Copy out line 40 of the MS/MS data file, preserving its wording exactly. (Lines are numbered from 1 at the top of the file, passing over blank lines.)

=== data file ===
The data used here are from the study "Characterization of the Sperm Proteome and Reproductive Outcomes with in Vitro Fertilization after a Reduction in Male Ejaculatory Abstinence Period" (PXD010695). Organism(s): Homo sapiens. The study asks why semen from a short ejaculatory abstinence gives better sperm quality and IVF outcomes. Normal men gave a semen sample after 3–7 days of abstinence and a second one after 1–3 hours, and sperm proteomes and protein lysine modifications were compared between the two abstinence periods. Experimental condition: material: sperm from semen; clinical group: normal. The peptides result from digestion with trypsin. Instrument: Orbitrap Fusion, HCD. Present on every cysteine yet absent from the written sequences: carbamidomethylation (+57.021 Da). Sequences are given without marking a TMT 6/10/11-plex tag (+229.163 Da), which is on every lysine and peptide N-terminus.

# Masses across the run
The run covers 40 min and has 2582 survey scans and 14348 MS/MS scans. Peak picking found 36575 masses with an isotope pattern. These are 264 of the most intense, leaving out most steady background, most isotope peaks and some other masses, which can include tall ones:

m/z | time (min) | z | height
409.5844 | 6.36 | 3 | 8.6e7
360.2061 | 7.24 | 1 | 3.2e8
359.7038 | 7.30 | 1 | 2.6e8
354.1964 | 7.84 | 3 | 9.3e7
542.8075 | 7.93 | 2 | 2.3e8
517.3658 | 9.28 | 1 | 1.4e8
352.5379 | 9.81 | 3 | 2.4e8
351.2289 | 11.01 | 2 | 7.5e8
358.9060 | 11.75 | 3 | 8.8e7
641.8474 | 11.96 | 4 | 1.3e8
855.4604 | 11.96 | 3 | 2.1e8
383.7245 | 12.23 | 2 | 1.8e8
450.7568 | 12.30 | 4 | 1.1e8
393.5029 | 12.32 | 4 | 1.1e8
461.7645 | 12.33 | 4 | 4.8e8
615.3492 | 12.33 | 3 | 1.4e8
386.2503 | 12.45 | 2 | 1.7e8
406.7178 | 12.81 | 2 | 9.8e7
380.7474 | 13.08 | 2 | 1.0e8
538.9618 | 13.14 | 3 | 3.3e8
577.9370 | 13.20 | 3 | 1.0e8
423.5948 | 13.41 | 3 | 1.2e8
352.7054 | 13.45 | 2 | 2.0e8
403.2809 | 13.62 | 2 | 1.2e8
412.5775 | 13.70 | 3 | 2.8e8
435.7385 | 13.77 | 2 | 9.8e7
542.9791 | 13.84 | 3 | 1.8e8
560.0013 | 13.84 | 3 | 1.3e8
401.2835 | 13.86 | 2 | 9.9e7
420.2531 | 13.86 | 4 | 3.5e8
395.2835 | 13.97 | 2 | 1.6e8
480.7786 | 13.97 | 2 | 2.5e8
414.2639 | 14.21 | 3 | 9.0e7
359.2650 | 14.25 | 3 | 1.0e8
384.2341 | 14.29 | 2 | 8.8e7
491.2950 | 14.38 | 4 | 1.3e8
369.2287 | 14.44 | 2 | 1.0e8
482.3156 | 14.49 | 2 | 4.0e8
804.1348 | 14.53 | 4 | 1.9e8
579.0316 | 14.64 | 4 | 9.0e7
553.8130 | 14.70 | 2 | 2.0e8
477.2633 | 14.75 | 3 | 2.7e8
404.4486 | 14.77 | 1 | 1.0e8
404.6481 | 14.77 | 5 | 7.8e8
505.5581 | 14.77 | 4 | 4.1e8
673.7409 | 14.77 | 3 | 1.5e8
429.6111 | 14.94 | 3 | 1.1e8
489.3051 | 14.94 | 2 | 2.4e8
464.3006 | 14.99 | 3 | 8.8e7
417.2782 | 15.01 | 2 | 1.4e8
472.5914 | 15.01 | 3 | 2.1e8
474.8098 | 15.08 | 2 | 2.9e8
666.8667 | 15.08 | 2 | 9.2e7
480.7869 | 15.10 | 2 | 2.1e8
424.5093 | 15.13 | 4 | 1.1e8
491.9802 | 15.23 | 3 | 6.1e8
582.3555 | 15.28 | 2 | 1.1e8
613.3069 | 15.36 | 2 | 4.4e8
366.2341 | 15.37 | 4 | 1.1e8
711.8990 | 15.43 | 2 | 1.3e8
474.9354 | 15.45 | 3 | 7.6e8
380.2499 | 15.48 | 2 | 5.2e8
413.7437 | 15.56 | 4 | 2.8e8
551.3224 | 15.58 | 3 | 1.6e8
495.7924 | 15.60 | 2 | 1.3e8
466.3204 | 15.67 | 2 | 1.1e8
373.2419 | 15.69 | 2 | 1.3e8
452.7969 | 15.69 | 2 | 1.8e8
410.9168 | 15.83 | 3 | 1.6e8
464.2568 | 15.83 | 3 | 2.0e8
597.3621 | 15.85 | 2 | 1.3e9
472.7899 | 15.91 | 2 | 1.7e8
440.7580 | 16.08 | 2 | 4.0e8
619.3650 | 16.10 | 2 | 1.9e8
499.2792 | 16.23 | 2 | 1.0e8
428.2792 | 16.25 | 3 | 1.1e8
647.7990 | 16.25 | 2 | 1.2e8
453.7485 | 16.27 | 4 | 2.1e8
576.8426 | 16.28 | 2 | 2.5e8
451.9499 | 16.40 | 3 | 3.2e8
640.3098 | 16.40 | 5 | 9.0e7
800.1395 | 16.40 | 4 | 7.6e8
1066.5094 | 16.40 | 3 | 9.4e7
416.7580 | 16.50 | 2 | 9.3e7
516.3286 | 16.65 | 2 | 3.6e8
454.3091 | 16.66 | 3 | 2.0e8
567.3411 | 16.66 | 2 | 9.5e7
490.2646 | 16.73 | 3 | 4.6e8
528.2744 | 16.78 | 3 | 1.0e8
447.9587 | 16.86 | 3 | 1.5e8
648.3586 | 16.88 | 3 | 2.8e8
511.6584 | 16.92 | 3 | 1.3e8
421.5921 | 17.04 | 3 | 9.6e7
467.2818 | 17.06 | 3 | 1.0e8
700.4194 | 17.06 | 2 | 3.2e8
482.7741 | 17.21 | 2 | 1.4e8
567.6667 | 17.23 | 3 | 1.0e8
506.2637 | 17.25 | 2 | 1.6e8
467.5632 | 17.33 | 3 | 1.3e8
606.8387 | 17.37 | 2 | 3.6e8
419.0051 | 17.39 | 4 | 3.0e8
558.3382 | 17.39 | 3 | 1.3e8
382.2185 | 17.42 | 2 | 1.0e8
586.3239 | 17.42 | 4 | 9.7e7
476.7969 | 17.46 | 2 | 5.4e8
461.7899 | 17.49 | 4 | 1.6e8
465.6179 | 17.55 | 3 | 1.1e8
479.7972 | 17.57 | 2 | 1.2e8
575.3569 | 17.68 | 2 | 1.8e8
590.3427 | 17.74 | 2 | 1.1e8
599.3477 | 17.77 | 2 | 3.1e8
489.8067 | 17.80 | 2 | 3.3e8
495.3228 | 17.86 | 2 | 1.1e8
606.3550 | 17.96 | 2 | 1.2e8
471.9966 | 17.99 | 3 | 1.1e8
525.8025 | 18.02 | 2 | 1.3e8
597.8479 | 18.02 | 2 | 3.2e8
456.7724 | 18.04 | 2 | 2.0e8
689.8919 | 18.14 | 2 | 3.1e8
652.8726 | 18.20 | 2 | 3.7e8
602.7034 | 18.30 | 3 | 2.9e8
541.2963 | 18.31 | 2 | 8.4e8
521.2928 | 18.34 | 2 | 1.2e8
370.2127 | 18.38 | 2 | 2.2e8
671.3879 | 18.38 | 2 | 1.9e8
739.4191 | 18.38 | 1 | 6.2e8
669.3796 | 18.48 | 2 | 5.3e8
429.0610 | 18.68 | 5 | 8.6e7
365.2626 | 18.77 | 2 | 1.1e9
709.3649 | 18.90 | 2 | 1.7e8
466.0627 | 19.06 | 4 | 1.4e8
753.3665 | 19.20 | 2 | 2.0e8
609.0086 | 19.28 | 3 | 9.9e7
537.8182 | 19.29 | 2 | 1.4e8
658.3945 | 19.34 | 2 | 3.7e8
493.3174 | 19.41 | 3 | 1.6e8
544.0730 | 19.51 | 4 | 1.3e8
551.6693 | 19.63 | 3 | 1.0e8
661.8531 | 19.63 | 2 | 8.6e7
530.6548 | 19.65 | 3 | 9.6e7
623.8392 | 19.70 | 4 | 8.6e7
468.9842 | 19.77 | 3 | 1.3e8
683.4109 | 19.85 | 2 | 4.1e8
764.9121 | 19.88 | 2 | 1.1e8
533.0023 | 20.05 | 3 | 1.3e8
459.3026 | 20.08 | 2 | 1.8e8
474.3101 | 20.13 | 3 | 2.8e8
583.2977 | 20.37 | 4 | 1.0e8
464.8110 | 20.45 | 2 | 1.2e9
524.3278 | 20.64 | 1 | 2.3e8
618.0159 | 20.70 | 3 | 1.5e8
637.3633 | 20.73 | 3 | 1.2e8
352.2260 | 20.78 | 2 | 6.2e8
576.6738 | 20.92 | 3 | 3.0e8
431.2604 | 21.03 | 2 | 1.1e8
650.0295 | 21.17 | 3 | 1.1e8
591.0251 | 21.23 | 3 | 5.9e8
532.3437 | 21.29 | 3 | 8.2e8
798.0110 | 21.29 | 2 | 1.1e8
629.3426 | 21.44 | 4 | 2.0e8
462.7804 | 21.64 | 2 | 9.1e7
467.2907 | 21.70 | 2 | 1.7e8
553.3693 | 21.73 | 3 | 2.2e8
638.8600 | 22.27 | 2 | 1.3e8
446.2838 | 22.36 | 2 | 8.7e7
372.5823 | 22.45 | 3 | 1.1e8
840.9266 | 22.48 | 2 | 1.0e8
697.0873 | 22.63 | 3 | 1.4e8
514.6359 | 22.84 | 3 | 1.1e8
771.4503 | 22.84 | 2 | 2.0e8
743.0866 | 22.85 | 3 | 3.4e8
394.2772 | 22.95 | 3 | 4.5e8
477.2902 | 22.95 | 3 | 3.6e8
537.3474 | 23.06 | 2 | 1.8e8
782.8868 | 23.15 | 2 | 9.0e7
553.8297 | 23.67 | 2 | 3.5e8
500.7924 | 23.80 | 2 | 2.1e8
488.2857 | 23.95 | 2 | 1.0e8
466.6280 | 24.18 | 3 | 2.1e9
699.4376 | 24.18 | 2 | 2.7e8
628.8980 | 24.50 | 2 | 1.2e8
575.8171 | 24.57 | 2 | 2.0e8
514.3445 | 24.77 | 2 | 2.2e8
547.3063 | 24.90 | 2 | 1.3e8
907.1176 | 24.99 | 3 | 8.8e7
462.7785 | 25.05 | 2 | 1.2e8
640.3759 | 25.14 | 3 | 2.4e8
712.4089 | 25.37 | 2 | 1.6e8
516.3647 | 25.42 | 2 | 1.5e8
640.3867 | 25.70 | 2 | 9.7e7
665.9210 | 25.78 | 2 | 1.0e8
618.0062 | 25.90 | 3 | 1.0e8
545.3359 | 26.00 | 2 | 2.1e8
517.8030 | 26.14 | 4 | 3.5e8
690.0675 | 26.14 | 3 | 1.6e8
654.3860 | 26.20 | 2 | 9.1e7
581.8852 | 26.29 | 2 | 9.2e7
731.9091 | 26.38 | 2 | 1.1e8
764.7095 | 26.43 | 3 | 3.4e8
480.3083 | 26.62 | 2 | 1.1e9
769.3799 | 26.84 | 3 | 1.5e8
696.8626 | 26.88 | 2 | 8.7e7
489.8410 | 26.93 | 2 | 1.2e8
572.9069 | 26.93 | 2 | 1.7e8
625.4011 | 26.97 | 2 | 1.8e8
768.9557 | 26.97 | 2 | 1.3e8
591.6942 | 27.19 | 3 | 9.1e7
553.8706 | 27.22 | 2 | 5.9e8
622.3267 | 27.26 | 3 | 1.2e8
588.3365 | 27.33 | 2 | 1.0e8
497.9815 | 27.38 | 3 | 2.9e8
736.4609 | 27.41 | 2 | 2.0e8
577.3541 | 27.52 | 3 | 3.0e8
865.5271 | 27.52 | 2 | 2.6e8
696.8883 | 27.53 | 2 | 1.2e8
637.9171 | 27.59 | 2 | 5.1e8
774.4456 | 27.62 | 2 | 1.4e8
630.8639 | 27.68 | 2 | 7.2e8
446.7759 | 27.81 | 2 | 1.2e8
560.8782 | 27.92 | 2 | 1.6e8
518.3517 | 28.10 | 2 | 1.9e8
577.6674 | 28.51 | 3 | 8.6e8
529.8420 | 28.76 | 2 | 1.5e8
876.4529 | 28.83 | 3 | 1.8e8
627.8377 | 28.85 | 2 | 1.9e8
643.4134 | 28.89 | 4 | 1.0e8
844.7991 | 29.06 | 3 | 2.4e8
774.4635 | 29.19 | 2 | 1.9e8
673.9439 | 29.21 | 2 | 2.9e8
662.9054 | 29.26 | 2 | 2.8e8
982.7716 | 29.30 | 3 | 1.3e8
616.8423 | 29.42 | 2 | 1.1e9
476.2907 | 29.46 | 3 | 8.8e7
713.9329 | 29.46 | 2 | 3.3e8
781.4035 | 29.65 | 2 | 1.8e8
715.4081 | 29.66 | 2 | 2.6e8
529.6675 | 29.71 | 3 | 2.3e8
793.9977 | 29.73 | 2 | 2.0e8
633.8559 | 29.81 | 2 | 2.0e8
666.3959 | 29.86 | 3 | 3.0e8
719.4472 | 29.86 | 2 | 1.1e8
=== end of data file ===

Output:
491.2950 | 14.38 | 4 | 1.3e8